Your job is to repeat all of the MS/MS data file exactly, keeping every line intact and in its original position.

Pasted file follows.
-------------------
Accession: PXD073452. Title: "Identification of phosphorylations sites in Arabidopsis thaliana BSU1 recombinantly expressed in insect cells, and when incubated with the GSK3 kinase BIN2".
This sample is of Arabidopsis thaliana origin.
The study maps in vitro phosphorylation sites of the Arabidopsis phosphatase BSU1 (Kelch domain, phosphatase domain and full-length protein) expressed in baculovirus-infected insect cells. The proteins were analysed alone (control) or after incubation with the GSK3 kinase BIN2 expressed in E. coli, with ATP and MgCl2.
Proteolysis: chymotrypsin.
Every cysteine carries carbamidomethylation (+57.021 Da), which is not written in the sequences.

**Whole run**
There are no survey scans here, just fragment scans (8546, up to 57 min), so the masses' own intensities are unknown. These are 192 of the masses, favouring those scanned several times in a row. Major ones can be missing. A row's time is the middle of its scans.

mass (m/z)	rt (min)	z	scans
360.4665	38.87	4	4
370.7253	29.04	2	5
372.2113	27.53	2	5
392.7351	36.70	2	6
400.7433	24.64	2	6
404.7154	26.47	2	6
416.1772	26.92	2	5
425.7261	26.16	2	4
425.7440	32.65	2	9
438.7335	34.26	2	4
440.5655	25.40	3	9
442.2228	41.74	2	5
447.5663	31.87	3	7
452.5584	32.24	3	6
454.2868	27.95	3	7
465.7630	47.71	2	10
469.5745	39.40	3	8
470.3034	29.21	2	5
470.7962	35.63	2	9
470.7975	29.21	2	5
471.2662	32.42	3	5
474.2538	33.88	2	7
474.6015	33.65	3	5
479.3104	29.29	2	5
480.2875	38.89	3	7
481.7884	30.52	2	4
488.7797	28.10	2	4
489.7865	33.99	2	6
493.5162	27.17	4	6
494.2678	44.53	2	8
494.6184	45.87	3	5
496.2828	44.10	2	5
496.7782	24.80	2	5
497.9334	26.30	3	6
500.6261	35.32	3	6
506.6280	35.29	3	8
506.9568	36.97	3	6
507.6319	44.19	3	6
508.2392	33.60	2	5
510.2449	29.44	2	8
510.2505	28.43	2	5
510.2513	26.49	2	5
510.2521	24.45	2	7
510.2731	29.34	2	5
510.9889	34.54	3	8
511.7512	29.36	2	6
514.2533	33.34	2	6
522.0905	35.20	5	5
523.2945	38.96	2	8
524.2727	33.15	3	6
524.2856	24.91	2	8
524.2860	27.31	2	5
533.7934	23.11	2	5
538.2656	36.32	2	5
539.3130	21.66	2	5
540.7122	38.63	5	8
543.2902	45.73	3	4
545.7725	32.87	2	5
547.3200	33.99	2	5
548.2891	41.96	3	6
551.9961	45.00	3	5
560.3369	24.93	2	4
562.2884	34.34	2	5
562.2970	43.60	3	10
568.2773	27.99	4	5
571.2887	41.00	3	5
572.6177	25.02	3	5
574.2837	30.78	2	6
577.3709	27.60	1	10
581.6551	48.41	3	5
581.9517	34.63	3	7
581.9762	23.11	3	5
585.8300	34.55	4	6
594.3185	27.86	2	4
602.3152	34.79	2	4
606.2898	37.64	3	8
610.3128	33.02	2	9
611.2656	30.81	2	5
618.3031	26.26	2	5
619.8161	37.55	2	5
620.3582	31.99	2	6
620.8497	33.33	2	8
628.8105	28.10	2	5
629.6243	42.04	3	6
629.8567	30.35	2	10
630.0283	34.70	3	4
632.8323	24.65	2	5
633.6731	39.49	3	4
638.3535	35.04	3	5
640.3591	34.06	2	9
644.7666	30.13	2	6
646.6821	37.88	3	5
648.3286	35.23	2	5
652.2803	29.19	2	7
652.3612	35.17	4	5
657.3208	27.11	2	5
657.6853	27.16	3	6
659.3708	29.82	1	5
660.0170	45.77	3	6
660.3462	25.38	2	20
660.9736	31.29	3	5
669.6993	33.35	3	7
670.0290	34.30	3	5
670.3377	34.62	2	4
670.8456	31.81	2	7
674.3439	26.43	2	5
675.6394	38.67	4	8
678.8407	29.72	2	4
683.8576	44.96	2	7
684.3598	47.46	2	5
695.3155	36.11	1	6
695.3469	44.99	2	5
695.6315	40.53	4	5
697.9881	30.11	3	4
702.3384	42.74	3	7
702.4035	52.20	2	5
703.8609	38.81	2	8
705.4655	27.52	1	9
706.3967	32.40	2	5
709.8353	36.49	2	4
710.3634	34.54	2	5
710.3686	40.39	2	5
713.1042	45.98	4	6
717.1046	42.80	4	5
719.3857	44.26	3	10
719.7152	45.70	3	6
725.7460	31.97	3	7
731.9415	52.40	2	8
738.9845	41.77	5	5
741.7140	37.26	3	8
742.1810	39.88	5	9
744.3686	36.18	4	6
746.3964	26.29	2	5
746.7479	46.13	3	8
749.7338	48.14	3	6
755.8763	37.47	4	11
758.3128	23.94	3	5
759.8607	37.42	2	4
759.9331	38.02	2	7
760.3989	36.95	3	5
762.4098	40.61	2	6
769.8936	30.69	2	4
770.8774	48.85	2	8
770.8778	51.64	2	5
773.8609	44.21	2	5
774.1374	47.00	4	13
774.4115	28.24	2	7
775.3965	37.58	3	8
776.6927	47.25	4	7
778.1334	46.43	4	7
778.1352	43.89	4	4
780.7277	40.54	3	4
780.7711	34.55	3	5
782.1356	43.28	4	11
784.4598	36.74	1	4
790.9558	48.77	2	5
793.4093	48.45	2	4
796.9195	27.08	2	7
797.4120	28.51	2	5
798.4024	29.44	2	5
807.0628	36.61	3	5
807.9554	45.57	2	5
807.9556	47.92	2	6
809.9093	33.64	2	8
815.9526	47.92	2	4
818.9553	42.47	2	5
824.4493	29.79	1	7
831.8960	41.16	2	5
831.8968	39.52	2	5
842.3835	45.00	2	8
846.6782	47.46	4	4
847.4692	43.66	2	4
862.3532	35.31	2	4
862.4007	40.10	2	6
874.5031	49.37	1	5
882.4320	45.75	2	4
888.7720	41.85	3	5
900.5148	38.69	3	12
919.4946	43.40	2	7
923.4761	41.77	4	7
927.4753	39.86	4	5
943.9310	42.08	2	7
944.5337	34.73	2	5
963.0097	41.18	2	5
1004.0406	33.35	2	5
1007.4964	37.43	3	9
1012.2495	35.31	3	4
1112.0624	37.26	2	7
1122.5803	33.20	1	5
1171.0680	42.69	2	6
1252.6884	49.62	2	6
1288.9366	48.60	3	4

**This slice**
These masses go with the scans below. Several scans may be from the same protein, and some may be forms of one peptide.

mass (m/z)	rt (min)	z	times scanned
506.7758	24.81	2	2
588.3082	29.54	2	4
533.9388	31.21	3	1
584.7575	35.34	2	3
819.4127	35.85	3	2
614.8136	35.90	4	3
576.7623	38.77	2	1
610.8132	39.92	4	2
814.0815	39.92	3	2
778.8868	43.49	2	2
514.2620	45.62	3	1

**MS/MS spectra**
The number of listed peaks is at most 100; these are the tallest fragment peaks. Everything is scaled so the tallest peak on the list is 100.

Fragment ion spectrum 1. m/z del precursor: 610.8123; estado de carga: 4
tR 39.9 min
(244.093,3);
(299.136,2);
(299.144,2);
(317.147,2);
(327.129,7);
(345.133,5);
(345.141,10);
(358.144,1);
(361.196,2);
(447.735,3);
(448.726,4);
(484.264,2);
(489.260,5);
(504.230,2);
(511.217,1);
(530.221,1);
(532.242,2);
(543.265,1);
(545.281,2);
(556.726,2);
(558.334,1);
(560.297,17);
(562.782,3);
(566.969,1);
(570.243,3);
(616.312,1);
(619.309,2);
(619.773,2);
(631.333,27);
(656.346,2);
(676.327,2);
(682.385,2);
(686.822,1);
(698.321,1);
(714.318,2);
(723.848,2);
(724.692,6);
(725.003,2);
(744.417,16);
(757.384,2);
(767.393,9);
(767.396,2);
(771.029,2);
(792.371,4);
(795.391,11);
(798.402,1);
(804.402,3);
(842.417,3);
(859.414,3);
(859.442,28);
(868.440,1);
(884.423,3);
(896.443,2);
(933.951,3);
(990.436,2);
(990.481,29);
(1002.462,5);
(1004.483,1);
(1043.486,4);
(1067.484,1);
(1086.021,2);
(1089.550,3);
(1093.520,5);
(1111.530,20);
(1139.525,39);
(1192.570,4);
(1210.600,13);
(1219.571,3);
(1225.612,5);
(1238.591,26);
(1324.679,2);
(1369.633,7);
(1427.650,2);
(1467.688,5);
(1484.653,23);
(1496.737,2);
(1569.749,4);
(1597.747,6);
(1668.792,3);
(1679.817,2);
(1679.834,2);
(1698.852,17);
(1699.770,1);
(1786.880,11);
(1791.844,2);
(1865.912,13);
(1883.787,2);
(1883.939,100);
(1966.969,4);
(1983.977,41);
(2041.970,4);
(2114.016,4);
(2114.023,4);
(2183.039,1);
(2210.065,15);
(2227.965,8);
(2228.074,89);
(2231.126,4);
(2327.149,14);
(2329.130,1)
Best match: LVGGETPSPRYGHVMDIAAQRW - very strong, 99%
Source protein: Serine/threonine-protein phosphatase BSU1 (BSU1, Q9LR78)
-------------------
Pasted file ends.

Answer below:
Accession: PXD073452. Title: "Identification of phosphorylations sites in Arabidopsis thaliana BSU1 recombinantly expressed in insect cells, and when incubated with the GSK3 kinase BIN2".
This sample is of Arabidopsis thaliana origin.
The study maps in vitro phosphorylation sites of the Arabidopsis phosphatase BSU1 (Kelch domain, phosphatase domain and full-length protein) expressed in baculovirus-infected insect cells. The proteins were analysed alone (control) or after incubation with the GSK3 kinase BIN2 expressed in E. coli, with ATP and MgCl2.
Proteolysis: chymotrypsin.
Every cysteine carries carbamidomethylation (+57.021 Da), which is not written in the sequences.

**Whole run**
There are no survey scans here, just fragment scans (8546, up to 57 min), so the masses' own intensities are unknown. These are 192 of the masses, favouring those scanned several times in a row. Major ones can be missing. A row's time is the middle of its scans.

mass (m/z)	rt (min)	z	scans
360.4665	38.87	4	4
370.7253	29.04	2	5
372.2113	27.53	2	5
392.7351	36.70	2	6
400.7433	24.64	2	6
404.7154	26.47	2	6
416.1772	26.92	2	5
425.7261	26.16	2	4
425.7440	32.65	2	9
438.7335	34.26	2	4
440.5655	25.40	3	9
442.2228	41.74	2	5
447.5663	31.87	3	7
452.5584	32.24	3	6
454.2868	27.95	3	7
465.7630	47.71	2	10
469.5745	39.40	3	8
470.3034	29.21	2	5
470.7962	35.63	2	9
470.7975	29.21	2	5
471.2662	32.42	3	5
474.2538	33.88	2	7
474.6015	33.65	3	5
479.3104	29.29	2	5
480.2875	38.89	3	7
481.7884	30.52	2	4
488.7797	28.10	2	4
489.7865	33.99	2	6
493.5162	27.17	4	6
494.2678	44.53	2	8
494.6184	45.87	3	5
496.2828	44.10	2	5
496.7782	24.80	2	5
497.9334	26.30	3	6
500.6261	35.32	3	6
506.6280	35.29	3	8
506.9568	36.97	3	6
507.6319	44.19	3	6
508.2392	33.60	2	5
510.2449	29.44	2	8
510.2505	28.43	2	5
510.2513	26.49	2	5
510.2521	24.45	2	7
510.2731	29.34	2	5
510.9889	34.54	3	8
511.7512	29.36	2	6
514.2533	33.34	2	6
522.0905	35.20	5	5
523.2945	38.96	2	8
524.2727	33.15	3	6
524.2856	24.91	2	8
524.2860	27.31	2	5
533.7934	23.11	2	5
538.2656	36.32	2	5
539.3130	21.66	2	5
540.7122	38.63	5	8
543.2902	45.73	3	4
545.7725	32.87	2	5
547.3200	33.99	2	5
548.2891	41.96	3	6
551.9961	45.00	3	5
560.3369	24.93	2	4
562.2884	34.34	2	5
562.2970	43.60	3	10
568.2773	27.99	4	5
571.2887	41.00	3	5
572.6177	25.02	3	5
574.2837	30.78	2	6
577.3709	27.60	1	10
581.6551	48.41	3	5
581.9517	34.63	3	7
581.9762	23.11	3	5
585.8300	34.55	4	6
594.3185	27.86	2	4
602.3152	34.79	2	4
606.2898	37.64	3	8
610.3128	33.02	2	9
611.2656	30.81	2	5
618.3031	26.26	2	5
619.8161	37.55	2	5
620.3582	31.99	2	6
620.8497	33.33	2	8
628.8105	28.10	2	5
629.6243	42.04	3	6
629.8567	30.35	2	10
630.0283	34.70	3	4
632.8323	24.65	2	5
633.6731	39.49	3	4
638.3535	35.04	3	5
640.3591	34.06	2	9
644.7666	30.13	2	6
646.6821	37.88	3	5
648.3286	35.23	2	5
652.2803	29.19	2	7
652.3612	35.17	4	5
657.3208	27.11	2	5
657.6853	27.16	3	6
659.3708	29.82	1	5
660.0170	45.77	3	6
660.3462	25.38	2	20
660.9736	31.29	3	5
669.6993	33.35	3	7
670.0290	34.30	3	5
670.3377	34.62	2	4
670.8456	31.81	2	7
674.3439	26.43	2	5
675.6394	38.67	4	8
678.8407	29.72	2	4
683.8576	44.96	2	7
684.3598	47.46	2	5
695.3155	36.11	1	6
695.3469	44.99	2	5
695.6315	40.53	4	5
697.9881	30.11	3	4
702.3384	42.74	3	7
702.4035	52.20	2	5
703.8609	38.81	2	8
705.4655	27.52	1	9
706.3967	32.40	2	5
709.8353	36.49	2	4
710.3634	34.54	2	5
710.3686	40.39	2	5
713.1042	45.98	4	6
717.1046	42.80	4	5
719.3857	44.26	3	10
719.7152	45.70	3	6
725.7460	31.97	3	7
731.9415	52.40	2	8
738.9845	41.77	5	5
741.7140	37.26	3	8
742.1810	39.88	5	9
744.3686	36.18	4	6
746.3964	26.29	2	5
746.7479	46.13	3	8
749.7338	48.14	3	6
755.8763	37.47	4	11
758.3128	23.94	3	5
759.8607	37.42	2	4
759.9331	38.02	2	7
760.3989	36.95	3	5
762.4098	40.61	2	6
769.8936	30.69	2	4
770.8774	48.85	2	8
770.8778	51.64	2	5
773.8609	44.21	2	5
774.1374	47.00	4	13
774.4115	28.24	2	7
775.3965	37.58	3	8
776.6927	47.25	4	7
778.1334	46.43	4	7
778.1352	43.89	4	4
780.7277	40.54	3	4
780.7711	34.55	3	5
782.1356	43.28	4	11
784.4598	36.74	1	4
790.9558	48.77	2	5
793.4093	48.45	2	4
796.9195	27.08	2	7
797.4120	28.51	2	5
798.4024	29.44	2	5
807.0628	36.61	3	5
807.9554	45.57	2	5
807.9556	47.92	2	6
809.9093	33.64	2	8
815.9526	47.92	2	4
818.9553	42.47	2	5
824.4493	29.79	1	7
831.8960	41.16	2	5
831.8968	39.52	2	5
842.3835	45.00	2	8
846.6782	47.46	4	4
847.4692	43.66	2	4
862.3532	35.31	2	4
862.4007	40.10	2	6
874.5031	49.37	1	5
882.4320	45.75	2	4
888.7720	41.85	3	5
900.5148	38.69	3	12
919.4946	43.40	2	7
923.4761	41.77	4	7
927.4753	39.86	4	5
943.9310	42.08	2	7
944.5337	34.73	2	5
963.0097	41.18	2	5
1004.0406	33.35	2	5
1007.4964	37.43	3	9
1012.2495	35.31	3	4
1112.0624	37.26	2	7
1122.5803	33.20	1	5
1171.0680	42.69	2	6
1252.6884	49.62	2	6
1288.9366	48.60	3	4

**This slice**
These masses go with the scans below. Several scans may be from the same protein, and some may be forms of one peptide.

mass (m/z)	rt (min)	z	times scanned
506.7758	24.81	2	2
588.3082	29.54	2	4
533.9388	31.21	3	1
584.7575	35.34	2	3
819.4127	35.85	3	2
614.8136	35.90	4	3
576.7623	38.77	2	1
610.8132	39.92	4	2
814.0815	39.92	3	2
778.8868	43.49	2	2
514.2620	45.62	3	1

**MS/MS spectra**
The number of listed peaks is at most 100; these are the tallest fragment peaks. Everything is scaled so the tallest peak on the list is 100.

Fragment ion spectrum 1. m/z del precursor: 610.8123; estado de carga: 4
tR 39.9 min
(244.093,3);
(299.136,2);
(299.144,2);
(317.147,2);
(327.129,7);
(345.133,5);
(345.141,10);
(358.144,1);
(361.196,2);
(447.735,3);
(448.726,4);
(484.264,2);
(489.260,5);
(504.230,2);
(511.217,1);
(530.221,1);
(532.242,2);
(543.265,1);
(545.281,2);
(556.726,2);
(558.334,1);
(560.297,17);
(562.782,3);
(566.969,1);
(570.243,3);
(616.312,1);
(619.309,2);
(619.773,2);
(631.333,27);
(656.346,2);
(676.327,2);
(682.385,2);
(686.822,1);
(698.321,1);
(714.318,2);
(723.848,2);
(724.692,6);
(725.003,2);
(744.417,16);
(757.384,2);
(767.393,9);
(767.396,2);
(771.029,2);
(792.371,4);
(795.391,11);
(798.402,1);
(804.402,3);
(842.417,3);
(859.414,3);
(859.442,28);
(868.440,1);
(884.423,3);
(896.443,2);
(933.951,3);
(990.436,2);
(990.481,29);
(1002.462,5);
(1004.483,1);
(1043.486,4);
(1067.484,1);
(1086.021,2);
(1089.550,3);
(1093.520,5);
(1111.530,20);
(1139.525,39);
(1192.570,4);
(1210.600,13);
(1219.571,3);
(1225.612,5);
(1238.591,26);
(1324.679,2);
(1369.633,7);
(1427.650,2);
(1467.688,5);
(1484.653,23);
(1496.737,2);
(1569.749,4);
(1597.747,6);
(1668.792,3);
(1679.817,2);
(1679.834,2);
(1698.852,17);
(1699.770,1);
(1786.880,11);
(1791.844,2);
(1865.912,13);
(1883.787,2);
(1883.939,100);
(1966.969,4);
(1983.977,41);
(2041.970,4);
(2114.016,4);
(2114.023,4);
(2183.039,1);
(2210.065,15);
(2227.965,8);
(2228.074,89);
(2231.126,4);
(2327.149,14);
(2329.130,1)
Best match: LVGGETPSPRYGHVMDIAAQRW - very strong, 99%
Source protein: Serine/threonine-protein phosphatase BSU1 (BSU1, Q9LR78)